I think Ian does this influence morphing thing to perfection. On "The Lies That I Believe" he channeled Gilmore and Slash. On this it's SRV-JimmyPage-Neil Schon, at their most classic. Not a direct cop of a riff, but certainly the FEEL. If he is defined by what he steals; his talent at distilling the essence of the subject of his theivery and the resulting amalgam is unparallelled. It becomes a style all it's own. Ian is his own Supergroup.
I don't know if people even care anymore about a soaring guitar solo, but if they do, this is one for the ages.
A little personal anecdote. I was working in my basement studio as my brother-in-law and his future son-in-law were putting in a new heater. Two plumbers, blue collar guys. My Bro-in-law is an old school, nuts and bolts, classic rock guy. His son-in-law is a hnnn-sss, hnnn-sss, hnnn-sss, club dude (y'all know what I mean). I had itunes playing a shuffle of my library through the Mighty Klipsches for their working pleasure. MBTE came up in rotation. As the song neared completion they both stepped out of the back room slack jawed. "Holy shit! Who was that!" said my brother in law. Never having heard the song before (OBVIOUSLY!), with no prompting from me. A 50 yr old recognizing the great heart and soul of the track, the young man exclaiming "I never heard anything like that before!". Totally unsolicited and unexpected. I love those moments.
This is an Ian composition that makes you take notice. The full bore, high octane finish is deeply layered and complex. Powerful shuffling back beat, droning background chorus, intricate soaring guitar runs that intermittently stab through that velvet smooth wall of emotion; all topped off with that passionate but resolute vocal performance we expect from Ian.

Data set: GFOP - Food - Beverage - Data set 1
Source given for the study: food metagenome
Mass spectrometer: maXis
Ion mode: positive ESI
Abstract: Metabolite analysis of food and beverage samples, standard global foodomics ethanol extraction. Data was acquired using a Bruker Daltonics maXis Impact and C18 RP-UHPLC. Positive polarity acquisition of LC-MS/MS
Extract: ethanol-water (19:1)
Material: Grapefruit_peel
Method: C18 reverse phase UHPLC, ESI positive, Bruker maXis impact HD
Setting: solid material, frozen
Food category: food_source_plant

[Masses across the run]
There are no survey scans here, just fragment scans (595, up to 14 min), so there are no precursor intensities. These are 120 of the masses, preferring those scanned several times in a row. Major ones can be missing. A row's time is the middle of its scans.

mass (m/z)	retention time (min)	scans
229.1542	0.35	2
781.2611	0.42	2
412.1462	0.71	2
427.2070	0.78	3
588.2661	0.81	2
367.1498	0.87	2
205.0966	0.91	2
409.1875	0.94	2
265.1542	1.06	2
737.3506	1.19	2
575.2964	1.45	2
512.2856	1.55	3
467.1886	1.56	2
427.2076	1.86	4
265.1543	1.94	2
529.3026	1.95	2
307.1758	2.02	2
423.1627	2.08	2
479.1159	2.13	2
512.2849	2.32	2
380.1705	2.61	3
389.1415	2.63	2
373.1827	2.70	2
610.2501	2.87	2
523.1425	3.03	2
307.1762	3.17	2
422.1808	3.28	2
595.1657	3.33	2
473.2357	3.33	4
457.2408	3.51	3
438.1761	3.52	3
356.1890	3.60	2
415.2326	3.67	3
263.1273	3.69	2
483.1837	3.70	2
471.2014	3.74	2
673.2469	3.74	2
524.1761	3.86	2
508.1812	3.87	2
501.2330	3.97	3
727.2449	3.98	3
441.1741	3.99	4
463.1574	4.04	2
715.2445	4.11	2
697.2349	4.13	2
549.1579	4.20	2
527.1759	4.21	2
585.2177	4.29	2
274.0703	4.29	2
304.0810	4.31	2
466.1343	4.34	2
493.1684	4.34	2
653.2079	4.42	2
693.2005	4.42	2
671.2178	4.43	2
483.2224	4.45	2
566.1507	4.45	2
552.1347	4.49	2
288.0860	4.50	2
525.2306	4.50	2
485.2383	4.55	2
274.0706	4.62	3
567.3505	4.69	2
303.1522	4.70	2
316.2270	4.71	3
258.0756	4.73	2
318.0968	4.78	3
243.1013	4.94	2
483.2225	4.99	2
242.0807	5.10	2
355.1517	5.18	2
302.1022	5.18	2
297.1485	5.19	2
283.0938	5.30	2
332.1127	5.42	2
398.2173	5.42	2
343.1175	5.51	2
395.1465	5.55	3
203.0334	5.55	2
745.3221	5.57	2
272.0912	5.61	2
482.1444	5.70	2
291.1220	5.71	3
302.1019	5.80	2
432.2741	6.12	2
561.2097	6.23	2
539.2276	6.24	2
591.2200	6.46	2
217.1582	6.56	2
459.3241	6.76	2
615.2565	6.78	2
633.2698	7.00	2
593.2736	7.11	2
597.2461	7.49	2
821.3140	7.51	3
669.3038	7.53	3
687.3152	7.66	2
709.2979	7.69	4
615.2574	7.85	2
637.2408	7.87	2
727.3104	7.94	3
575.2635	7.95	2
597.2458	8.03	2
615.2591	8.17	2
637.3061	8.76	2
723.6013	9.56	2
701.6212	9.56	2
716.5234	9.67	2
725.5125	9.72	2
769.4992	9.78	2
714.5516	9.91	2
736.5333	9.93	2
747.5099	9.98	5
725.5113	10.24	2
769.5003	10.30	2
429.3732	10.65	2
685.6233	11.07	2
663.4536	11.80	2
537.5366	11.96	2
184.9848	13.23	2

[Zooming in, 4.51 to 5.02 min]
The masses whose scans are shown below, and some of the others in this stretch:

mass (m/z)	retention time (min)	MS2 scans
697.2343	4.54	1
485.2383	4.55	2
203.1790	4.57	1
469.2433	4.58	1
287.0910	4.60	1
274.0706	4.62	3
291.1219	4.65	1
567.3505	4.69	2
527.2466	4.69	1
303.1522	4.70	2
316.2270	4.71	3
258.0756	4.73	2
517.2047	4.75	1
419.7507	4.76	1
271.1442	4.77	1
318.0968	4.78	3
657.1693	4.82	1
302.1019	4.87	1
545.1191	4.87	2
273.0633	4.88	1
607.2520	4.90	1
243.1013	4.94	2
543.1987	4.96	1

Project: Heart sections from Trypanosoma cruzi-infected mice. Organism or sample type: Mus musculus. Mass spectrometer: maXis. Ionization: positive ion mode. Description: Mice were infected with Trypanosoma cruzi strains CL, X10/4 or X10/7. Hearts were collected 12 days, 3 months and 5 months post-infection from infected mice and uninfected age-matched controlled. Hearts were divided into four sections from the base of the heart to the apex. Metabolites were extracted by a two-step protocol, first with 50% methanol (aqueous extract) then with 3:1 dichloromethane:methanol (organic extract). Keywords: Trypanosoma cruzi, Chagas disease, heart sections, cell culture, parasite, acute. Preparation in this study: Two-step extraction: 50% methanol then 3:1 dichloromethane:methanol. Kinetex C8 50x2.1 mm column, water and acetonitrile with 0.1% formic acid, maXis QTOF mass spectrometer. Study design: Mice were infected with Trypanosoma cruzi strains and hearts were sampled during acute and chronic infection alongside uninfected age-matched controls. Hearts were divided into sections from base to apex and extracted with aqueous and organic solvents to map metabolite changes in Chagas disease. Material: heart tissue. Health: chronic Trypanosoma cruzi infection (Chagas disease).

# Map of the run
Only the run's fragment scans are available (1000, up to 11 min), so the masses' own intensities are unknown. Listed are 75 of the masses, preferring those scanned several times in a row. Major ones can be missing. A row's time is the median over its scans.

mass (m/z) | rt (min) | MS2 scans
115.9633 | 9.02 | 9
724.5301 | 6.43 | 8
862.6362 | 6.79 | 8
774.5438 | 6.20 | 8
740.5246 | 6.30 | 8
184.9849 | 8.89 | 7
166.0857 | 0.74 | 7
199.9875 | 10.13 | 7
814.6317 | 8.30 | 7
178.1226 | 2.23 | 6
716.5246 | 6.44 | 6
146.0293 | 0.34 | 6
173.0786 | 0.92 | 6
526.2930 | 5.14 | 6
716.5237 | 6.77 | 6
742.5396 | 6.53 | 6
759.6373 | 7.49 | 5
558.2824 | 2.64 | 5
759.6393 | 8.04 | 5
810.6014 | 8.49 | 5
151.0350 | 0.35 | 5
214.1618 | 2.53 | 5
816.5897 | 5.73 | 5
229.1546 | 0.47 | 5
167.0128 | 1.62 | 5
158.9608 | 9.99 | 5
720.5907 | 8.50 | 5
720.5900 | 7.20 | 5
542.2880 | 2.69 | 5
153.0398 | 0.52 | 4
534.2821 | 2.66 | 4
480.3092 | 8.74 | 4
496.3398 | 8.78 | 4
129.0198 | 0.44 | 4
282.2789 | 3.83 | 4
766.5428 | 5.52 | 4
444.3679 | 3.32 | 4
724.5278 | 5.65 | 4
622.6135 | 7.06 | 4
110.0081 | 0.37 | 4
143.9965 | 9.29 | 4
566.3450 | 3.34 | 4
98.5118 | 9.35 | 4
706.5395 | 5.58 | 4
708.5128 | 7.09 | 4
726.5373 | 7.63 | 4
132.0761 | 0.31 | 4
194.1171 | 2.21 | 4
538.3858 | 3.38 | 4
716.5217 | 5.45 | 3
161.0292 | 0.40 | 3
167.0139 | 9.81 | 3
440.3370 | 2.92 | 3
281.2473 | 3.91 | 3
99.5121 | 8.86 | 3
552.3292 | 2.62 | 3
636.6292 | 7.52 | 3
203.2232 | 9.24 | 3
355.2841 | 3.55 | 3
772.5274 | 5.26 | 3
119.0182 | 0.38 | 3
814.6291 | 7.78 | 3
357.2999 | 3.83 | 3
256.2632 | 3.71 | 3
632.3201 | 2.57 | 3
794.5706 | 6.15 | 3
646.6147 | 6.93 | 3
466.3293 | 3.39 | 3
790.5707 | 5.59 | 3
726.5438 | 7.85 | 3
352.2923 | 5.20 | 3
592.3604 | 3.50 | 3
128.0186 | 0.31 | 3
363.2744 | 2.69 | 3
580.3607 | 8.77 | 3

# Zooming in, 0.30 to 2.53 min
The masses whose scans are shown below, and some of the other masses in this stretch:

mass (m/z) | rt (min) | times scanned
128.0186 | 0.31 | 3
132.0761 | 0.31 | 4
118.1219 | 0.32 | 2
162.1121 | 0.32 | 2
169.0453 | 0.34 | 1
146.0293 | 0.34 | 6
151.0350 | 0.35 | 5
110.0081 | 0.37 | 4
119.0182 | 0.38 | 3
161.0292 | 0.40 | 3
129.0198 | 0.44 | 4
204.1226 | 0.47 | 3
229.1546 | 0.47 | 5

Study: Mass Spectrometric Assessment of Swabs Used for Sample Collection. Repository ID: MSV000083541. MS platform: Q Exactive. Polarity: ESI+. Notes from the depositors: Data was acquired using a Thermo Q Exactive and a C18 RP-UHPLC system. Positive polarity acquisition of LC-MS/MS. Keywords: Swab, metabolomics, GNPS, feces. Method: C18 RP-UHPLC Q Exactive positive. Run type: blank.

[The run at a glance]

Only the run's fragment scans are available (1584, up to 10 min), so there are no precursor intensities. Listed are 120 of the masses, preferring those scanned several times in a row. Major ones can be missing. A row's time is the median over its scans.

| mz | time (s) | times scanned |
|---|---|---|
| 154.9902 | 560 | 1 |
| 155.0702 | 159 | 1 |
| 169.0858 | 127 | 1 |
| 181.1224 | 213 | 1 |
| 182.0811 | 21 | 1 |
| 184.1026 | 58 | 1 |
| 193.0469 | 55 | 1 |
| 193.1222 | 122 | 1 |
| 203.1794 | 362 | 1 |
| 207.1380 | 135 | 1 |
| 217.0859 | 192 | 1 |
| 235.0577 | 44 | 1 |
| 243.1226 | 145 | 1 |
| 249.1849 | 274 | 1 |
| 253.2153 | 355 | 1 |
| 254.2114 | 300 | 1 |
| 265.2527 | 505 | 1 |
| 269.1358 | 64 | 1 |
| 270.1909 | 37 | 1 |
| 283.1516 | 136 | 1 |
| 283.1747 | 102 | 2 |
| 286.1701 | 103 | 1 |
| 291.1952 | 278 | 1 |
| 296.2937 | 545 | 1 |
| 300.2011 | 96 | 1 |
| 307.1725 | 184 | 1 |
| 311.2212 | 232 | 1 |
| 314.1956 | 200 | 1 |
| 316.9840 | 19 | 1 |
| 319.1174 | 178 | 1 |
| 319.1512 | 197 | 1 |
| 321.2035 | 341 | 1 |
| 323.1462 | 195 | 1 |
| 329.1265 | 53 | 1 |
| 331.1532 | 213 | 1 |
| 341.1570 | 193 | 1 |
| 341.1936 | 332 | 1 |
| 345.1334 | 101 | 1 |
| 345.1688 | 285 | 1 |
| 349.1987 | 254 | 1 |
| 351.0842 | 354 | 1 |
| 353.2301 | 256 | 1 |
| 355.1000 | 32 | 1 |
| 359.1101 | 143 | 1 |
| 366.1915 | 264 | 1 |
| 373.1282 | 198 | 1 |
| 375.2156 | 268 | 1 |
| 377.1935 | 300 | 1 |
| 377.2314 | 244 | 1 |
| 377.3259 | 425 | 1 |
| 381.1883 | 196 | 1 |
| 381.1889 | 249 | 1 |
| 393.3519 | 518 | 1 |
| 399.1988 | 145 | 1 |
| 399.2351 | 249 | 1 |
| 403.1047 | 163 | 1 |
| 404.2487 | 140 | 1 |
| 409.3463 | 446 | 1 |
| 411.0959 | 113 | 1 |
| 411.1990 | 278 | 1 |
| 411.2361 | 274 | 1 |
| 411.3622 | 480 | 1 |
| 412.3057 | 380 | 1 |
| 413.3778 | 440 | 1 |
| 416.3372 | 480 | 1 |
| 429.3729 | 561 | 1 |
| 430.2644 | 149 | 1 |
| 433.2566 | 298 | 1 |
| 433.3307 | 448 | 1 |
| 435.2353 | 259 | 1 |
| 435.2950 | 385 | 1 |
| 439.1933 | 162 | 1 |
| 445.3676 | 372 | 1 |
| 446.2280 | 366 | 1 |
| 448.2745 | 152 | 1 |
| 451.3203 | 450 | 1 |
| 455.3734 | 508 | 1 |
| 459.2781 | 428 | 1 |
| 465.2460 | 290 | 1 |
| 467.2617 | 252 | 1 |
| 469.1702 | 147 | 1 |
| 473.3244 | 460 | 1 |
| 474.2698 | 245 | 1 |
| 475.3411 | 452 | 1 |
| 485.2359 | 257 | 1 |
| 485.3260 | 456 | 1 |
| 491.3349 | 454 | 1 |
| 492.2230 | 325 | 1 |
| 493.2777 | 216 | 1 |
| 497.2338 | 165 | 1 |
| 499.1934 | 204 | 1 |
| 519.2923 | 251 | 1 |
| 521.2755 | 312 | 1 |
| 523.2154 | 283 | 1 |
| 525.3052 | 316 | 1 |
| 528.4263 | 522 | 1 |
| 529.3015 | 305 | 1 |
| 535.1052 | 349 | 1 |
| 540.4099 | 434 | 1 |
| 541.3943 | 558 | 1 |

Then he drops the mix back to the basics; and we feel that perpetual shuffle of self destruction that Ian is so familiar with and it fades out.
I only pray that this will make it to fully realized studio magic one day. F' the market! This is one that stands alone! Timeless.
For any music fan that wants to take their listening experience deeper Ian is a delight. As I've said before, If I could bottle all that I hold dear in music and give it a label, it'd be Thornley.
Here are a few tracks from one of my 70's faves, Climax Blues Band.
Shake Your Love (very Chuck Berry, Bo Diddley, but the slide solo vintage 70's. Zep wasn't the only one):
Flight (very cool jazzy jam that gets VERY intense):
Amerita/Sense of Direction
This was show-stopper, live. Sadly I couldn't find a youtube recording. Once you get past the old time opening and jazzy run it changes direction (get it?) it sets up a classic ascending solo that really soars. It's so Ian Thornley; Lost at Sea, "the map is never wrong, they say" and Blown Wide Open. It's some of the reason I find Ian's music so appealing.
Enjoy, my peeps.